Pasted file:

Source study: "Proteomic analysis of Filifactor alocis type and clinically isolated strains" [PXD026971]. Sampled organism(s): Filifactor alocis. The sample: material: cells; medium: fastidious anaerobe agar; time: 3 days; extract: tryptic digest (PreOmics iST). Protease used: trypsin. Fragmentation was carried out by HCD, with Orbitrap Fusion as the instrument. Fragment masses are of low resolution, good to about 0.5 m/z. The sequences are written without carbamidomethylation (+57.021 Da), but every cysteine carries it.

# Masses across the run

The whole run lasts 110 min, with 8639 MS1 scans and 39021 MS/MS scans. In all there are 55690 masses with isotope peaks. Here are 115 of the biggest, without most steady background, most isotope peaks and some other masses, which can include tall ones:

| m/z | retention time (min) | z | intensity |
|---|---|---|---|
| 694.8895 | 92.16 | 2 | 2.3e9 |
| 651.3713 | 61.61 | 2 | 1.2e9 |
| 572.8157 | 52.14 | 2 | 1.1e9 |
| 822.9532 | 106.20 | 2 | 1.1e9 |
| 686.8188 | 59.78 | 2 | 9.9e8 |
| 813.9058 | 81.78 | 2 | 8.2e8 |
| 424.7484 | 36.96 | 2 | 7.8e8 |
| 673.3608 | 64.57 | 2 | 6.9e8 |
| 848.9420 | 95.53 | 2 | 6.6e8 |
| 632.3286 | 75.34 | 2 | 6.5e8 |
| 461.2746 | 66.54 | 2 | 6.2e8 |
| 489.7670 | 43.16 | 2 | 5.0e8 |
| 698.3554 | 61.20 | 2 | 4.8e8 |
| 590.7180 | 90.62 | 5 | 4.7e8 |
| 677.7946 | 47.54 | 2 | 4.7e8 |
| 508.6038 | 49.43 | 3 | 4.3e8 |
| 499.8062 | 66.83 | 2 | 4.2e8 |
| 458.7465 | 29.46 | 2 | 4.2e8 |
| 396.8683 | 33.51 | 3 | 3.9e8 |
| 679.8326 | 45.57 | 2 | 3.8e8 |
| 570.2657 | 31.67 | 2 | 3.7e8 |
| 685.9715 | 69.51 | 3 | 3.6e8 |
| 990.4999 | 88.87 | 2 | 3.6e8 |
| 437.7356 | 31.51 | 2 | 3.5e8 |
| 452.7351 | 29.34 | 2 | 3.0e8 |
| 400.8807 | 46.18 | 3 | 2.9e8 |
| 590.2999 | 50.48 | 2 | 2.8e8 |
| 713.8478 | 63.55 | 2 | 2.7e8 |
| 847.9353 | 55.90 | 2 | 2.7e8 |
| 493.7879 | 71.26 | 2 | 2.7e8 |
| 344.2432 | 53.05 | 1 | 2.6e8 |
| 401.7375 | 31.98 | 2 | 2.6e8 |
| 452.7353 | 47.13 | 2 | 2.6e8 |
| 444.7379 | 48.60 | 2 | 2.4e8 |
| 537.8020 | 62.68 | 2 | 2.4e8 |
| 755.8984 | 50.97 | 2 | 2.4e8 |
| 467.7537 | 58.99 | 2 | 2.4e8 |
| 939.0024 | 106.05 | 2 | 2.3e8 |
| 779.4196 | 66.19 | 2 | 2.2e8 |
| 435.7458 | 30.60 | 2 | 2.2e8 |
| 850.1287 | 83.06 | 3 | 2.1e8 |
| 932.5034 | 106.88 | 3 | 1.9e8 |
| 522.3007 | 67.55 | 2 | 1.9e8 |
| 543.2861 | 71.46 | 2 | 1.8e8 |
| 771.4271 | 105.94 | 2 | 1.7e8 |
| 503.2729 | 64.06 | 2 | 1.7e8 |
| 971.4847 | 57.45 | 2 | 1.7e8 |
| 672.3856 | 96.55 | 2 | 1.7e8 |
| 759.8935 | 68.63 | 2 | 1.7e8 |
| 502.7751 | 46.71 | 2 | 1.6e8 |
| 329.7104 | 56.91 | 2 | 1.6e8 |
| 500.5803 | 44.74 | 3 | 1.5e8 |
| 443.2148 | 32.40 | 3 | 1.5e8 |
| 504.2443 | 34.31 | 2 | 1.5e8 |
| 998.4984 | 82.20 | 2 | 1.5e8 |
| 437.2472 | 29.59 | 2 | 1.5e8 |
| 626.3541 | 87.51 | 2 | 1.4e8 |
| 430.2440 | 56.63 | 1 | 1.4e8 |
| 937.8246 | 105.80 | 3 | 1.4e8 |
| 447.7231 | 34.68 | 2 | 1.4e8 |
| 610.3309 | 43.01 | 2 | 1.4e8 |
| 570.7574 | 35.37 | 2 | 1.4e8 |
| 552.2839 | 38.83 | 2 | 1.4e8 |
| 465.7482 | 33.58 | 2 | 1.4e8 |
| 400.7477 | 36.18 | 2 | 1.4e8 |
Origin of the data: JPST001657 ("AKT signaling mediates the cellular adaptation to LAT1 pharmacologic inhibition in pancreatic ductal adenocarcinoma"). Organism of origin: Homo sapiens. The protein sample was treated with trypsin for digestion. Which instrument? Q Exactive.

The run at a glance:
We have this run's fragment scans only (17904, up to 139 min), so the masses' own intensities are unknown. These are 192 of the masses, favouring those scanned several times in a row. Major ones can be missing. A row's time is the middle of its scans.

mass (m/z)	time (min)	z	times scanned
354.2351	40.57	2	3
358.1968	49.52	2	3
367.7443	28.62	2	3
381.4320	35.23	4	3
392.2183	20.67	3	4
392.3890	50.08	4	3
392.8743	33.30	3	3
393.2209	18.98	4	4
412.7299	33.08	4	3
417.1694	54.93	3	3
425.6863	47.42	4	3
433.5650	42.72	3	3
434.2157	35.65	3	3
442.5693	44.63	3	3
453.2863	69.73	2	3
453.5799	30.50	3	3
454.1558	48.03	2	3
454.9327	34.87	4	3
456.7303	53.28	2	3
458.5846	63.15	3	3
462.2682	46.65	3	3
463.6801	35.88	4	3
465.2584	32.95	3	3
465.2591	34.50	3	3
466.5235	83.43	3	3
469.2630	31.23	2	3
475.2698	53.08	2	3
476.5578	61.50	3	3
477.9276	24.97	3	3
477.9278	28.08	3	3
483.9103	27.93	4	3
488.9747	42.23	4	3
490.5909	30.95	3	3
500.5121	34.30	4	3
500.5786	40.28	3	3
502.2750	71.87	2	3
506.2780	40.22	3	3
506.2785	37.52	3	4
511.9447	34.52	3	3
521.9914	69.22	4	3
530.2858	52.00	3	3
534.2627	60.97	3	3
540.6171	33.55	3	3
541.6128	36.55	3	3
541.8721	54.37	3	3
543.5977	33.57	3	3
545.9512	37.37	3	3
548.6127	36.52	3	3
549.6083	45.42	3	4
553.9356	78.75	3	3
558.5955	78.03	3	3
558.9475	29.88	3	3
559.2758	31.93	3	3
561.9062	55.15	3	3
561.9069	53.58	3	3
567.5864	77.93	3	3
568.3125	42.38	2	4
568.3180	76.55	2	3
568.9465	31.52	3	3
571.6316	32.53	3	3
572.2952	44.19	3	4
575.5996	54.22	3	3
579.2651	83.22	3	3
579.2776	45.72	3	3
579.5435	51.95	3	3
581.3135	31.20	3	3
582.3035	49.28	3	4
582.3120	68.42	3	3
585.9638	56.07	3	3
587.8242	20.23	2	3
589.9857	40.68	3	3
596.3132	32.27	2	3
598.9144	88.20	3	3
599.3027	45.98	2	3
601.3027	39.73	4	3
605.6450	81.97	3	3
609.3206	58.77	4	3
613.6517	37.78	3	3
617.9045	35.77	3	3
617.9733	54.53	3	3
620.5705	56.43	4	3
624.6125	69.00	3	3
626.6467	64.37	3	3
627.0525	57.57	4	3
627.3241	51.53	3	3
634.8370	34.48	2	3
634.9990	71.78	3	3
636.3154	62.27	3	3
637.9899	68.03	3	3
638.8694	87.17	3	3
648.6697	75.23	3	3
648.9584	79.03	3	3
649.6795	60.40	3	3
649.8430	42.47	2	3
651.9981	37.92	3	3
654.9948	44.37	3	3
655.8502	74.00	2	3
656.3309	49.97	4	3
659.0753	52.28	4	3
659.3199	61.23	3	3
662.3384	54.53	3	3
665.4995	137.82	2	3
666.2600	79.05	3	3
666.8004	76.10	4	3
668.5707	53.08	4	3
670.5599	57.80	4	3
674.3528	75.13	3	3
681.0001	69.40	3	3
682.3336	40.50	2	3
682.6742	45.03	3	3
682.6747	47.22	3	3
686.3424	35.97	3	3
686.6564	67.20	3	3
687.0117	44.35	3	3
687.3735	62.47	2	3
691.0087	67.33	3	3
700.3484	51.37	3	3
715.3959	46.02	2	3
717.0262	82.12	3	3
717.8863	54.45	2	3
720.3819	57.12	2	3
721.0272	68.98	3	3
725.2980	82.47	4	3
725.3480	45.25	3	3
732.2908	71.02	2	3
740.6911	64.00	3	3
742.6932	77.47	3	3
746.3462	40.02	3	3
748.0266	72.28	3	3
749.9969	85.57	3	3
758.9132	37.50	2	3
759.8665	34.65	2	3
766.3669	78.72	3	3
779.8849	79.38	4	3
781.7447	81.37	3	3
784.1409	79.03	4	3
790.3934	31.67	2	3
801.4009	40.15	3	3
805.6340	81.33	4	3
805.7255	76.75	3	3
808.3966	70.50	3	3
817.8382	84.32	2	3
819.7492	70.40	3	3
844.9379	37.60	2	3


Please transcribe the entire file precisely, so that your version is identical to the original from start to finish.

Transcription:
Source study: "Proteomic analysis of Filifactor alocis type and clinically isolated strains" [PXD026971]. Sampled organism(s): Filifactor alocis. The sample: material: cells; medium: fastidious anaerobe agar; time: 3 days; extract: tryptic digest (PreOmics iST). Protease used: trypsin. Fragmentation was carried out by HCD, with Orbitrap Fusion as the instrument. Fragment masses are of low resolution, good to about 0.5 m/z. The sequences are written without carbamidomethylation (+57.021 Da), but every cysteine carries it.

# Masses across the run

The whole run lasts 110 min, with 8639 MS1 scans and 39021 MS/MS scans. In all there are 55690 masses with isotope peaks. Here are 115 of the biggest, without most steady background, most isotope peaks and some other masses, which can include tall ones:

| m/z | retention time (min) | z | intensity |
|---|---|---|---|
| 694.8895 | 92.16 | 2 | 2.3e9 |
| 651.3713 | 61.61 | 2 | 1.2e9 |
| 572.8157 | 52.14 | 2 | 1.1e9 |
| 822.9532 | 106.20 | 2 | 1.1e9 |
| 686.8188 | 59.78 | 2 | 9.9e8 |
| 813.9058 | 81.78 | 2 | 8.2e8 |
| 424.7484 | 36.96 | 2 | 7.8e8 |
| 673.3608 | 64.57 | 2 | 6.9e8 |
| 848.9420 | 95.53 | 2 | 6.6e8 |
| 632.3286 | 75.34 | 2 | 6.5e8 |
| 461.2746 | 66.54 | 2 | 6.2e8 |
| 489.7670 | 43.16 | 2 | 5.0e8 |
| 698.3554 | 61.20 | 2 | 4.8e8 |
| 590.7180 | 90.62 | 5 | 4.7e8 |
| 677.7946 | 47.54 | 2 | 4.7e8 |
| 508.6038 | 49.43 | 3 | 4.3e8 |
| 499.8062 | 66.83 | 2 | 4.2e8 |
| 458.7465 | 29.46 | 2 | 4.2e8 |
| 396.8683 | 33.51 | 3 | 3.9e8 |
| 679.8326 | 45.57 | 2 | 3.8e8 |
| 570.2657 | 31.67 | 2 | 3.7e8 |
| 685.9715 | 69.51 | 3 | 3.6e8 |
| 990.4999 | 88.87 | 2 | 3.6e8 |
| 437.7356 | 31.51 | 2 | 3.5e8 |
| 452.7351 | 29.34 | 2 | 3.0e8 |
| 400.8807 | 46.18 | 3 | 2.9e8 |
| 590.2999 | 50.48 | 2 | 2.8e8 |
| 713.8478 | 63.55 | 2 | 2.7e8 |
| 847.9353 | 55.90 | 2 | 2.7e8 |
| 493.7879 | 71.26 | 2 | 2.7e8 |
| 344.2432 | 53.05 | 1 | 2.6e8 |
| 401.7375 | 31.98 | 2 | 2.6e8 |
| 452.7353 | 47.13 | 2 | 2.6e8 |
| 444.7379 | 48.60 | 2 | 2.4e8 |
| 537.8020 | 62.68 | 2 | 2.4e8 |
| 755.8984 | 50.97 | 2 | 2.4e8 |
| 467.7537 | 58.99 | 2 | 2.4e8 |
| 939.0024 | 106.05 | 2 | 2.3e8 |
| 779.4196 | 66.19 | 2 | 2.2e8 |
| 435.7458 | 30.60 | 2 | 2.2e8 |
| 850.1287 | 83.06 | 3 | 2.1e8 |
| 932.5034 | 106.88 | 3 | 1.9e8 |
| 522.3007 | 67.55 | 2 | 1.9e8 |
| 543.2861 | 71.46 | 2 | 1.8e8 |
| 771.4271 | 105.94 | 2 | 1.7e8 |
| 503.2729 | 64.06 | 2 | 1.7e8 |
| 971.4847 | 57.45 | 2 | 1.7e8 |
| 672.3856 | 96.55 | 2 | 1.7e8 |
| 759.8935 | 68.63 | 2 | 1.7e8 |
| 502.7751 | 46.71 | 2 | 1.6e8 |
| 329.7104 | 56.91 | 2 | 1.6e8 |
| 500.5803 | 44.74 | 3 | 1.5e8 |
| 443.2148 | 32.40 | 3 | 1.5e8 |
| 504.2443 | 34.31 | 2 | 1.5e8 |
| 998.4984 | 82.20 | 2 | 1.5e8 |
| 437.2472 | 29.59 | 2 | 1.5e8 |
| 626.3541 | 87.51 | 2 | 1.4e8 |
| 430.2440 | 56.63 | 1 | 1.4e8 |
| 937.8246 | 105.80 | 3 | 1.4e8 |
| 447.7231 | 34.68 | 2 | 1.4e8 |
| 610.3309 | 43.01 | 2 | 1.4e8 |
| 570.7574 | 35.37 | 2 | 1.4e8 |
| 552.2839 | 38.83 | 2 | 1.4e8 |
| 465.7482 | 33.58 | 2 | 1.4e8 |
| 400.7477 | 36.18 | 2 | 1.4e8 |
Origin of the data: JPST001657 ("AKT signaling mediates the cellular adaptation to LAT1 pharmacologic inhibition in pancreatic ductal adenocarcinoma"). Organism of origin: Homo sapiens. The protein sample was treated with trypsin for digestion. Which instrument? Q Exactive.

The run at a glance:
We have this run's fragment scans only (17904, up to 139 min), so the masses' own intensities are unknown. These are 192 of the masses, favouring those scanned several times in a row. Major ones can be missing. A row's time is the middle of its scans.

mass (m/z)	time (min)	z	times scanned
354.2351	40.57	2	3
358.1968	49.52	2	3
367.7443	28.62	2	3
381.4320	35.23	4	3
392.2183	20.67	3	4
392.3890	50.08	4	3
392.8743	33.30	3	3
393.2209	18.98	4	4
412.7299	33.08	4	3
417.1694	54.93	3	3
425.6863	47.42	4	3
433.5650	42.72	3	3
434.2157	35.65	3	3
442.5693	44.63	3	3
453.2863	69.73	2	3
453.5799	30.50	3	3
454.1558	48.03	2	3
454.9327	34.87	4	3
456.7303	53.28	2	3
458.5846	63.15	3	3
462.2682	46.65	3	3
463.6801	35.88	4	3
465.2584	32.95	3	3
465.2591	34.50	3	3
466.5235	83.43	3	3
469.2630	31.23	2	3
475.2698	53.08	2	3
476.5578	61.50	3	3
477.9276	24.97	3	3
477.9278	28.08	3	3
483.9103	27.93	4	3
488.9747	42.23	4	3
490.5909	30.95	3	3
500.5121	34.30	4	3
500.5786	40.28	3	3
502.2750	71.87	2	3
506.2780	40.22	3	3
506.2785	37.52	3	4
511.9447	34.52	3	3
521.9914	69.22	4	3
530.2858	52.00	3	3
534.2627	60.97	3	3
540.6171	33.55	3	3
541.6128	36.55	3	3
541.8721	54.37	3	3
543.5977	33.57	3	3
545.9512	37.37	3	3
548.6127	36.52	3	3
549.6083	45.42	3	4
553.9356	78.75	3	3
558.5955	78.03	3	3
558.9475	29.88	3	3
559.2758	31.93	3	3
561.9062	55.15	3	3
561.9069	53.58	3	3
567.5864	77.93	3	3
568.3125	42.38	2	4
568.3180	76.55	2	3
568.9465	31.52	3	3
571.6316	32.53	3	3
572.2952	44.19	3	4
575.5996	54.22	3	3
579.2651	83.22	3	3
579.2776	45.72	3	3
579.5435	51.95	3	3
581.3135	31.20	3	3
582.3035	49.28	3	4
582.3120	68.42	3	3
585.9638	56.07	3	3
587.8242	20.23	2	3
589.9857	40.68	3	3
596.3132	32.27	2	3
598.9144	88.20	3	3
599.3027	45.98	2	3
601.3027	39.73	4	3
605.6450	81.97	3	3
609.3206	58.77	4	3
613.6517	37.78	3	3
617.9045	35.77	3	3
617.9733	54.53	3	3
620.5705	56.43	4	3
624.6125	69.00	3	3
626.6467	64.37	3	3
627.0525	57.57	4	3
627.3241	51.53	3	3
634.8370	34.48	2	3
634.9990	71.78	3	3
636.3154	62.27	3	3
637.9899	68.03	3	3
638.8694	87.17	3	3
648.6697	75.23	3	3
648.9584	79.03	3	3
649.6795	60.40	3	3
649.8430	42.47	2	3
651.9981	37.92	3	3
654.9948	44.37	3	3
655.8502	74.00	2	3
656.3309	49.97	4	3
659.0753	52.28	4	3
659.3199	61.23	3	3
662.3384	54.53	3	3
665.4995	137.82	2	3
666.2600	79.05	3	3
666.8004	76.10	4	3
668.5707	53.08	4	3
670.5599	57.80	4	3
674.3528	75.13	3	3
681.0001	69.40	3	3
682.3336	40.50	2	3
682.6742	45.03	3	3
682.6747	47.22	3	3
686.3424	35.97	3	3
686.6564	67.20	3	3
687.0117	44.35	3	3
687.3735	62.47	2	3
691.0087	67.33	3	3
700.3484	51.37	3	3
715.3959	46.02	2	3
717.0262	82.12	3	3
717.8863	54.45	2	3
720.3819	57.12	2	3
721.0272	68.98	3	3
725.2980	82.47	4	3
725.3480	45.25	3	3
732.2908	71.02	2	3
740.6911	64.00	3	3
742.6932	77.47	3	3
746.3462	40.02	3	3
748.0266	72.28	3	3
749.9969	85.57	3	3
758.9132	37.50	2	3
759.8665	34.65	2	3
766.3669	78.72	3	3
779.8849	79.38	4	3
781.7447	81.37	3	3
784.1409	79.03	4	3
790.3934	31.67	2	3
801.4009	40.15	3	3
805.6340	81.33	4	3
805.7255	76.75	3	3
808.3966	70.50	3	3
817.8382	84.32	2	3
819.7492	70.40	3	3
844.9379	37.60	2	3